Generally defined as difficulty in swallowing (or the sensation of difficulty in swallowing), dysphagia reflects an esophageal or pharyngeal transport disorder, either from anatomical malformations or from a disruption of the physiological events in swallowing. Dysphagia can be subdivided into the following two distinct types, which can occur independently.

Oropharyngeal dysphagia: Difficulty initiating the act of swallowing, of moving food from the mouth to the upper esophagus (generally from abnormalities of the pharynx and upper esophageal sphincter)

Esophageal dysphagia: Difficulty moving food through the esophagus

The lifetime incidence of dysphagia is less than 10%. Although all ages are affected, the prevalence increases with age. No sex differentiation.


The causes of oropharyngeal dysphagia (dysphagia for solids or liquids) include the following.

CNS: cerebrovascular accident (CVA), Parkinson’s disease, brainstem tumors

Muscle: myasthenia, polymyositis, thyroid disease, systemic lupus erythematosus

Structural: web, Zenker’s diverticulum, extrinsic compression

The causes of esophageal dysphagia include the following.

Dysphagia for solids only, intermittent: webs, rings, diverticulum, esophagitis

Solids only, continuous/progressive: carcinoma (particularly under age 40), stricture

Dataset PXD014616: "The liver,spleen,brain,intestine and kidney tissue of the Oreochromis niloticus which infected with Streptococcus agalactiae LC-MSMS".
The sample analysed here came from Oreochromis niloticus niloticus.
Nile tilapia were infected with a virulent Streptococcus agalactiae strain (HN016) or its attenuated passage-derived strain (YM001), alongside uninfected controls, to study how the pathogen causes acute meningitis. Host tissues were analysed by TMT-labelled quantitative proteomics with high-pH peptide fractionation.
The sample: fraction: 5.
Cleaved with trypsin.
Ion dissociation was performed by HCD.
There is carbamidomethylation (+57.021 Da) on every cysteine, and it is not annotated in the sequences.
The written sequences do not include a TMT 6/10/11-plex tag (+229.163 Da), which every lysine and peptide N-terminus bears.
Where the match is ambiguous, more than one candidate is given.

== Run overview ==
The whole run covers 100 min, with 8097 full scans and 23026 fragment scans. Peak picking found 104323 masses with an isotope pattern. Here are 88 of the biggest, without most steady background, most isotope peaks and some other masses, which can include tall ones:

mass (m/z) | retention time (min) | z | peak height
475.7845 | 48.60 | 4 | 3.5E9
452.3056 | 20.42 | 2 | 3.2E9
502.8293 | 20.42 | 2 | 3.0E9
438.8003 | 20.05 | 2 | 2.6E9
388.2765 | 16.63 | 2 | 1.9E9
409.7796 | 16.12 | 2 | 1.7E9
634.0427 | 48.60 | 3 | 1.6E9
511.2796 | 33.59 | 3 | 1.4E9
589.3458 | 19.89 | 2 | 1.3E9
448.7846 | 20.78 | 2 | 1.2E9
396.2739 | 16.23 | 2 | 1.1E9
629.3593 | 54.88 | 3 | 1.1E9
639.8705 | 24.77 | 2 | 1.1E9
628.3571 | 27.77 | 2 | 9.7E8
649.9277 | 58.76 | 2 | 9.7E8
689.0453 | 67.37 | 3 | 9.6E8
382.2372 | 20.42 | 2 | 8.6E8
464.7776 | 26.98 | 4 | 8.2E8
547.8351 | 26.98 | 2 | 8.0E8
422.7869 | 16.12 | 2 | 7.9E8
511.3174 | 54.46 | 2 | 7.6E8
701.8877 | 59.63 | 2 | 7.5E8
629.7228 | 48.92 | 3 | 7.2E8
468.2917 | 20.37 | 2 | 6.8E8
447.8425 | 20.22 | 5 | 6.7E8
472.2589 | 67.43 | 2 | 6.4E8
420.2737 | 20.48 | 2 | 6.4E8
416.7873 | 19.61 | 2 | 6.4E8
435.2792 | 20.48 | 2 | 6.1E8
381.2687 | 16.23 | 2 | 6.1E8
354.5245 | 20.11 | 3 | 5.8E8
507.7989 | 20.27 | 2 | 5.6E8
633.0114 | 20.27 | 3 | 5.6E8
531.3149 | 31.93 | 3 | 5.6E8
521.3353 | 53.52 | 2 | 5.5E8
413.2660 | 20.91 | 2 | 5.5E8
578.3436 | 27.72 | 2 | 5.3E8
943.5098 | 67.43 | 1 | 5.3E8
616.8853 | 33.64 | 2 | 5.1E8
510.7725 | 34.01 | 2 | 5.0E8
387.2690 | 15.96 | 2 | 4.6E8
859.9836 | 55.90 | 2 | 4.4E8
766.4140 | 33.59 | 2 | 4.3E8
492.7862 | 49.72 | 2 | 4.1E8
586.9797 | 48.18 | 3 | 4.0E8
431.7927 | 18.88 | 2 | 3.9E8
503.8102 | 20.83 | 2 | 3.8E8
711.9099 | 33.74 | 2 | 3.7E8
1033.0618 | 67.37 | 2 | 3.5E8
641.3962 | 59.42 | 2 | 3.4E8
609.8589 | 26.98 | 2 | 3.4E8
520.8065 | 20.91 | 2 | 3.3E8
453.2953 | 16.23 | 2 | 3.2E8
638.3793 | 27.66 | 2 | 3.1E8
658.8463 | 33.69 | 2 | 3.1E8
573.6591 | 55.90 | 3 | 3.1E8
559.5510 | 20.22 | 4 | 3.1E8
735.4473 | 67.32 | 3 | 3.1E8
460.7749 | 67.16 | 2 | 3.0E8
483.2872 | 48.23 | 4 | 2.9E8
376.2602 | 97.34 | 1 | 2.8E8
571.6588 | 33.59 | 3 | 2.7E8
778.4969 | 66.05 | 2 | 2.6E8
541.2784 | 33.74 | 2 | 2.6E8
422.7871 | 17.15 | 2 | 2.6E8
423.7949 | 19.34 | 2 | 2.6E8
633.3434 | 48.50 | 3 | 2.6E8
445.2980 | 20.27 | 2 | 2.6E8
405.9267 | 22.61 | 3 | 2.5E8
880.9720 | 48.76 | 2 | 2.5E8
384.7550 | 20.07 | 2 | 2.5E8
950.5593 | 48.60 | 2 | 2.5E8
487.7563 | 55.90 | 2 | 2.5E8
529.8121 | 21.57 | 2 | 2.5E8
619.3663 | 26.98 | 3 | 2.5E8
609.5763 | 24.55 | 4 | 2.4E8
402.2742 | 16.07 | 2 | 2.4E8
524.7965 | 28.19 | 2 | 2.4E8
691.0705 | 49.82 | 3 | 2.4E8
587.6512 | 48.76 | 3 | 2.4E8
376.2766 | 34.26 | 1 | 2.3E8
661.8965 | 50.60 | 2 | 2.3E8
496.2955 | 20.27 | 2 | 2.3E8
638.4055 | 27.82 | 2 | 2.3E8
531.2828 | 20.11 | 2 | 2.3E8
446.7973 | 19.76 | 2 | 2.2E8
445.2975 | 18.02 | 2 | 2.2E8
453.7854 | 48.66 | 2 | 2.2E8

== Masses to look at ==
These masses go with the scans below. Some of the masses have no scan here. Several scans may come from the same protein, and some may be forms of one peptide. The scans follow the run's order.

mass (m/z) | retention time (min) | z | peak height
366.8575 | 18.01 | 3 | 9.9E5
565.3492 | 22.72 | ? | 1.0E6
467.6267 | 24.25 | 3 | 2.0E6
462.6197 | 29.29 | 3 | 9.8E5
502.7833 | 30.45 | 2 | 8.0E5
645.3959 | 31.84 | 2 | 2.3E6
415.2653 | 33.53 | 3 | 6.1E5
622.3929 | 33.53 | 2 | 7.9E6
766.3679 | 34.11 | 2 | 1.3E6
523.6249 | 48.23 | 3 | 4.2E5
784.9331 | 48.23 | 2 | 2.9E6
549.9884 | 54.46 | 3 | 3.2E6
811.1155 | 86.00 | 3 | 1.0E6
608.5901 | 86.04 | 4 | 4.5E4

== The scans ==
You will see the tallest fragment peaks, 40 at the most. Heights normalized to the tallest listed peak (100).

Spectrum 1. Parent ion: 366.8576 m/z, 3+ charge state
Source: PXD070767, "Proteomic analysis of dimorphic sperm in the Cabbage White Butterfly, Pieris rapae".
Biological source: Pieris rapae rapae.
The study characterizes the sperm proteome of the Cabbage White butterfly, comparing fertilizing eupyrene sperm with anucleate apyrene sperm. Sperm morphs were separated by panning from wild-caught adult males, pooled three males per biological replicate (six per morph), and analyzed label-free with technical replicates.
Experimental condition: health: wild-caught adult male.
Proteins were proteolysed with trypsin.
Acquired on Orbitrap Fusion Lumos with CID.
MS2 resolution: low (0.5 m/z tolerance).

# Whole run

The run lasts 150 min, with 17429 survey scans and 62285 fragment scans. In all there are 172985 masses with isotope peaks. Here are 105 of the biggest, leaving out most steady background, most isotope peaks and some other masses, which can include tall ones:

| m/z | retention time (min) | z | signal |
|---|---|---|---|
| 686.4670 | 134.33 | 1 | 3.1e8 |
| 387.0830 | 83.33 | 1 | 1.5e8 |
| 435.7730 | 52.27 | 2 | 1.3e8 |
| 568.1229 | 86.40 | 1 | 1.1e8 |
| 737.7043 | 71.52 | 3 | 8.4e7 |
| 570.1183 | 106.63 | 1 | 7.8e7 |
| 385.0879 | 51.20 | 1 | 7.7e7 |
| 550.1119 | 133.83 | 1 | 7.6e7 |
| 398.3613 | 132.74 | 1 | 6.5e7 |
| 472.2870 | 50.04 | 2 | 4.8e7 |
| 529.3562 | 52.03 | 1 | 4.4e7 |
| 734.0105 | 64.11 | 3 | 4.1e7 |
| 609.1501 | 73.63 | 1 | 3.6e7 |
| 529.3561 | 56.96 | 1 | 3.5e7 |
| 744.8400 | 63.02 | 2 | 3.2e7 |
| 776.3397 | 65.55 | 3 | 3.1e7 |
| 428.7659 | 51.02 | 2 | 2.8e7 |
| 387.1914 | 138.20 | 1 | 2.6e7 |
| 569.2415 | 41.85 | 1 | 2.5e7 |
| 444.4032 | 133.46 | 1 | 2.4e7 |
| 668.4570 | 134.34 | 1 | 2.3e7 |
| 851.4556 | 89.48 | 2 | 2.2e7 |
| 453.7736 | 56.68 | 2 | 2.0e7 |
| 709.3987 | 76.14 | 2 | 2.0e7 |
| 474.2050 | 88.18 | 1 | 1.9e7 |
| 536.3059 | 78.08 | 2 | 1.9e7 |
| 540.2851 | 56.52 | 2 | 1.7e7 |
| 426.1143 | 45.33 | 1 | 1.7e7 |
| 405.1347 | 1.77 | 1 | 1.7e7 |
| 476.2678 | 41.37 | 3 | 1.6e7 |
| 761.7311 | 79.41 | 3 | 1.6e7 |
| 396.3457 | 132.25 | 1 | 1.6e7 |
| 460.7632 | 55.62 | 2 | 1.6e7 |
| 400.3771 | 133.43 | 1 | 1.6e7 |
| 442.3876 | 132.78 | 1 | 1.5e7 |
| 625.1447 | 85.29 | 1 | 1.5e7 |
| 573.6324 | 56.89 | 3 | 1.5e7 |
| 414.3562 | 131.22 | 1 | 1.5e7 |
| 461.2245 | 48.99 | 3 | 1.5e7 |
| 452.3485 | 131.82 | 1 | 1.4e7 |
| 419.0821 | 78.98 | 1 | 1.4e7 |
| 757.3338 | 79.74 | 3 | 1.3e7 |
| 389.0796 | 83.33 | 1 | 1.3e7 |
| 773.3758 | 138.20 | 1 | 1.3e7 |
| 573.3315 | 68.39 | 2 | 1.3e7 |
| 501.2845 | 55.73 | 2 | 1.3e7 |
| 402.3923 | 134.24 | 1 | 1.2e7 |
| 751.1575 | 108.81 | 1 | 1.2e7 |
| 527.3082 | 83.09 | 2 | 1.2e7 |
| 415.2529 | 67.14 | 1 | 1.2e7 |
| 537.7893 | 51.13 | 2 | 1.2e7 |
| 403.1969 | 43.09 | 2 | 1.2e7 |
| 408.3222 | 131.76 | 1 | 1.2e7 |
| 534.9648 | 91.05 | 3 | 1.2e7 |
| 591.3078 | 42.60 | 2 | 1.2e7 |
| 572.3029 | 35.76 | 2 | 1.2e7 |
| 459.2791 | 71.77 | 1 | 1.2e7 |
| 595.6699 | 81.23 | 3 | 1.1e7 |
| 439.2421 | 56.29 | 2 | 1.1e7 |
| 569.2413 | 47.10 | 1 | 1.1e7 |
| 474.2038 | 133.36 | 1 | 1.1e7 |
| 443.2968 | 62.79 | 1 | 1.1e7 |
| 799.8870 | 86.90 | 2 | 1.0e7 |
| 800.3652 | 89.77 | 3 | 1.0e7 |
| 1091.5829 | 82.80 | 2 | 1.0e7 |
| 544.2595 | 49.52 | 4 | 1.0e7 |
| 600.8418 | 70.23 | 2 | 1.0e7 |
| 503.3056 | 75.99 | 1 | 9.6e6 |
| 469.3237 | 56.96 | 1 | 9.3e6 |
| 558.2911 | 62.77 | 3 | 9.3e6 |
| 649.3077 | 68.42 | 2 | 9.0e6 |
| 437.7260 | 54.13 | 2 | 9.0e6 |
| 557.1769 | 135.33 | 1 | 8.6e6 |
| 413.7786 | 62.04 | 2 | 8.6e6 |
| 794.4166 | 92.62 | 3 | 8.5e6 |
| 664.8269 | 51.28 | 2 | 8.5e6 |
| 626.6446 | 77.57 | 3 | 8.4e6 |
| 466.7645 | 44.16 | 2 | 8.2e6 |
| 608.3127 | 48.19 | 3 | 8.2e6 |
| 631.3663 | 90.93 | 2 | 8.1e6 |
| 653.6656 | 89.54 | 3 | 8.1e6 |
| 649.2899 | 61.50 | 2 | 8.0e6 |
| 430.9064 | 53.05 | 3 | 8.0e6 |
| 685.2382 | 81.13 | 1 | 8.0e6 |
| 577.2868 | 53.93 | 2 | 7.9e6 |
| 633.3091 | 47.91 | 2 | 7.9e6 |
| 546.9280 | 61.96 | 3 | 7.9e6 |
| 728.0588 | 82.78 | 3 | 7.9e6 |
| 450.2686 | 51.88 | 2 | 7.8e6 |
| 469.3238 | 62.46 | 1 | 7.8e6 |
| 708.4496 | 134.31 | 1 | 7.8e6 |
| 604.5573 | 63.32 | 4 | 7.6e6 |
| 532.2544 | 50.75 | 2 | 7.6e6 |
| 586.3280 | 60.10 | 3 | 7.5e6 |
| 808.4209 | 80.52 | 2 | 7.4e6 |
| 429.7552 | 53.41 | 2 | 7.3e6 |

Solids and liquids: motility disorder such as diffuse esophageal spasm, tumor, stricture, esophagitis

Dysphagia in children usually indicates the following.

Congenital malformations: esophageal atresia, choanal atresia

Acquired malformations: corrosive or herpetic esophagitis

Neuromuscular/neurologic conditions: cerebral palsy, muscular dystrophy


Dysphagia in adults usually indicates the following.

Structural: tumors (benign and malignant), strictures, rings and webs, extrinsic compression

Neuromuscular: achalasia, diffuse esophageal spasm, scleroderma, myasthenia gravis

Gastroesophageal reflux disease (GERD)

Risk Factors


Recurrent or chronic GERD

Medications (such as quinine, potassium chloride, vitamin C, tetracycline, NSAIDs)

Poor dentition

Ill-functioning dentures

Excessive alcohol consumption


Esophageal cancer

Plummer-Vinson syndrome

Barrett’s mucosa

Hereditary or congenital malformations

Signs and Symptoms

Oropharyngeal dysphagia is characterized by the following.

Difficulty initiating swallowing

Inability to move food into the esophagus

Choking or aspiration while swallowing

Coughing while swallowing

Regurgitation of liquid through the nose

Aspiration with swallowing

Weak voice

Weight loss

Esophageal dysphagia is characterized by the following.

Pressure sensation in mid-chest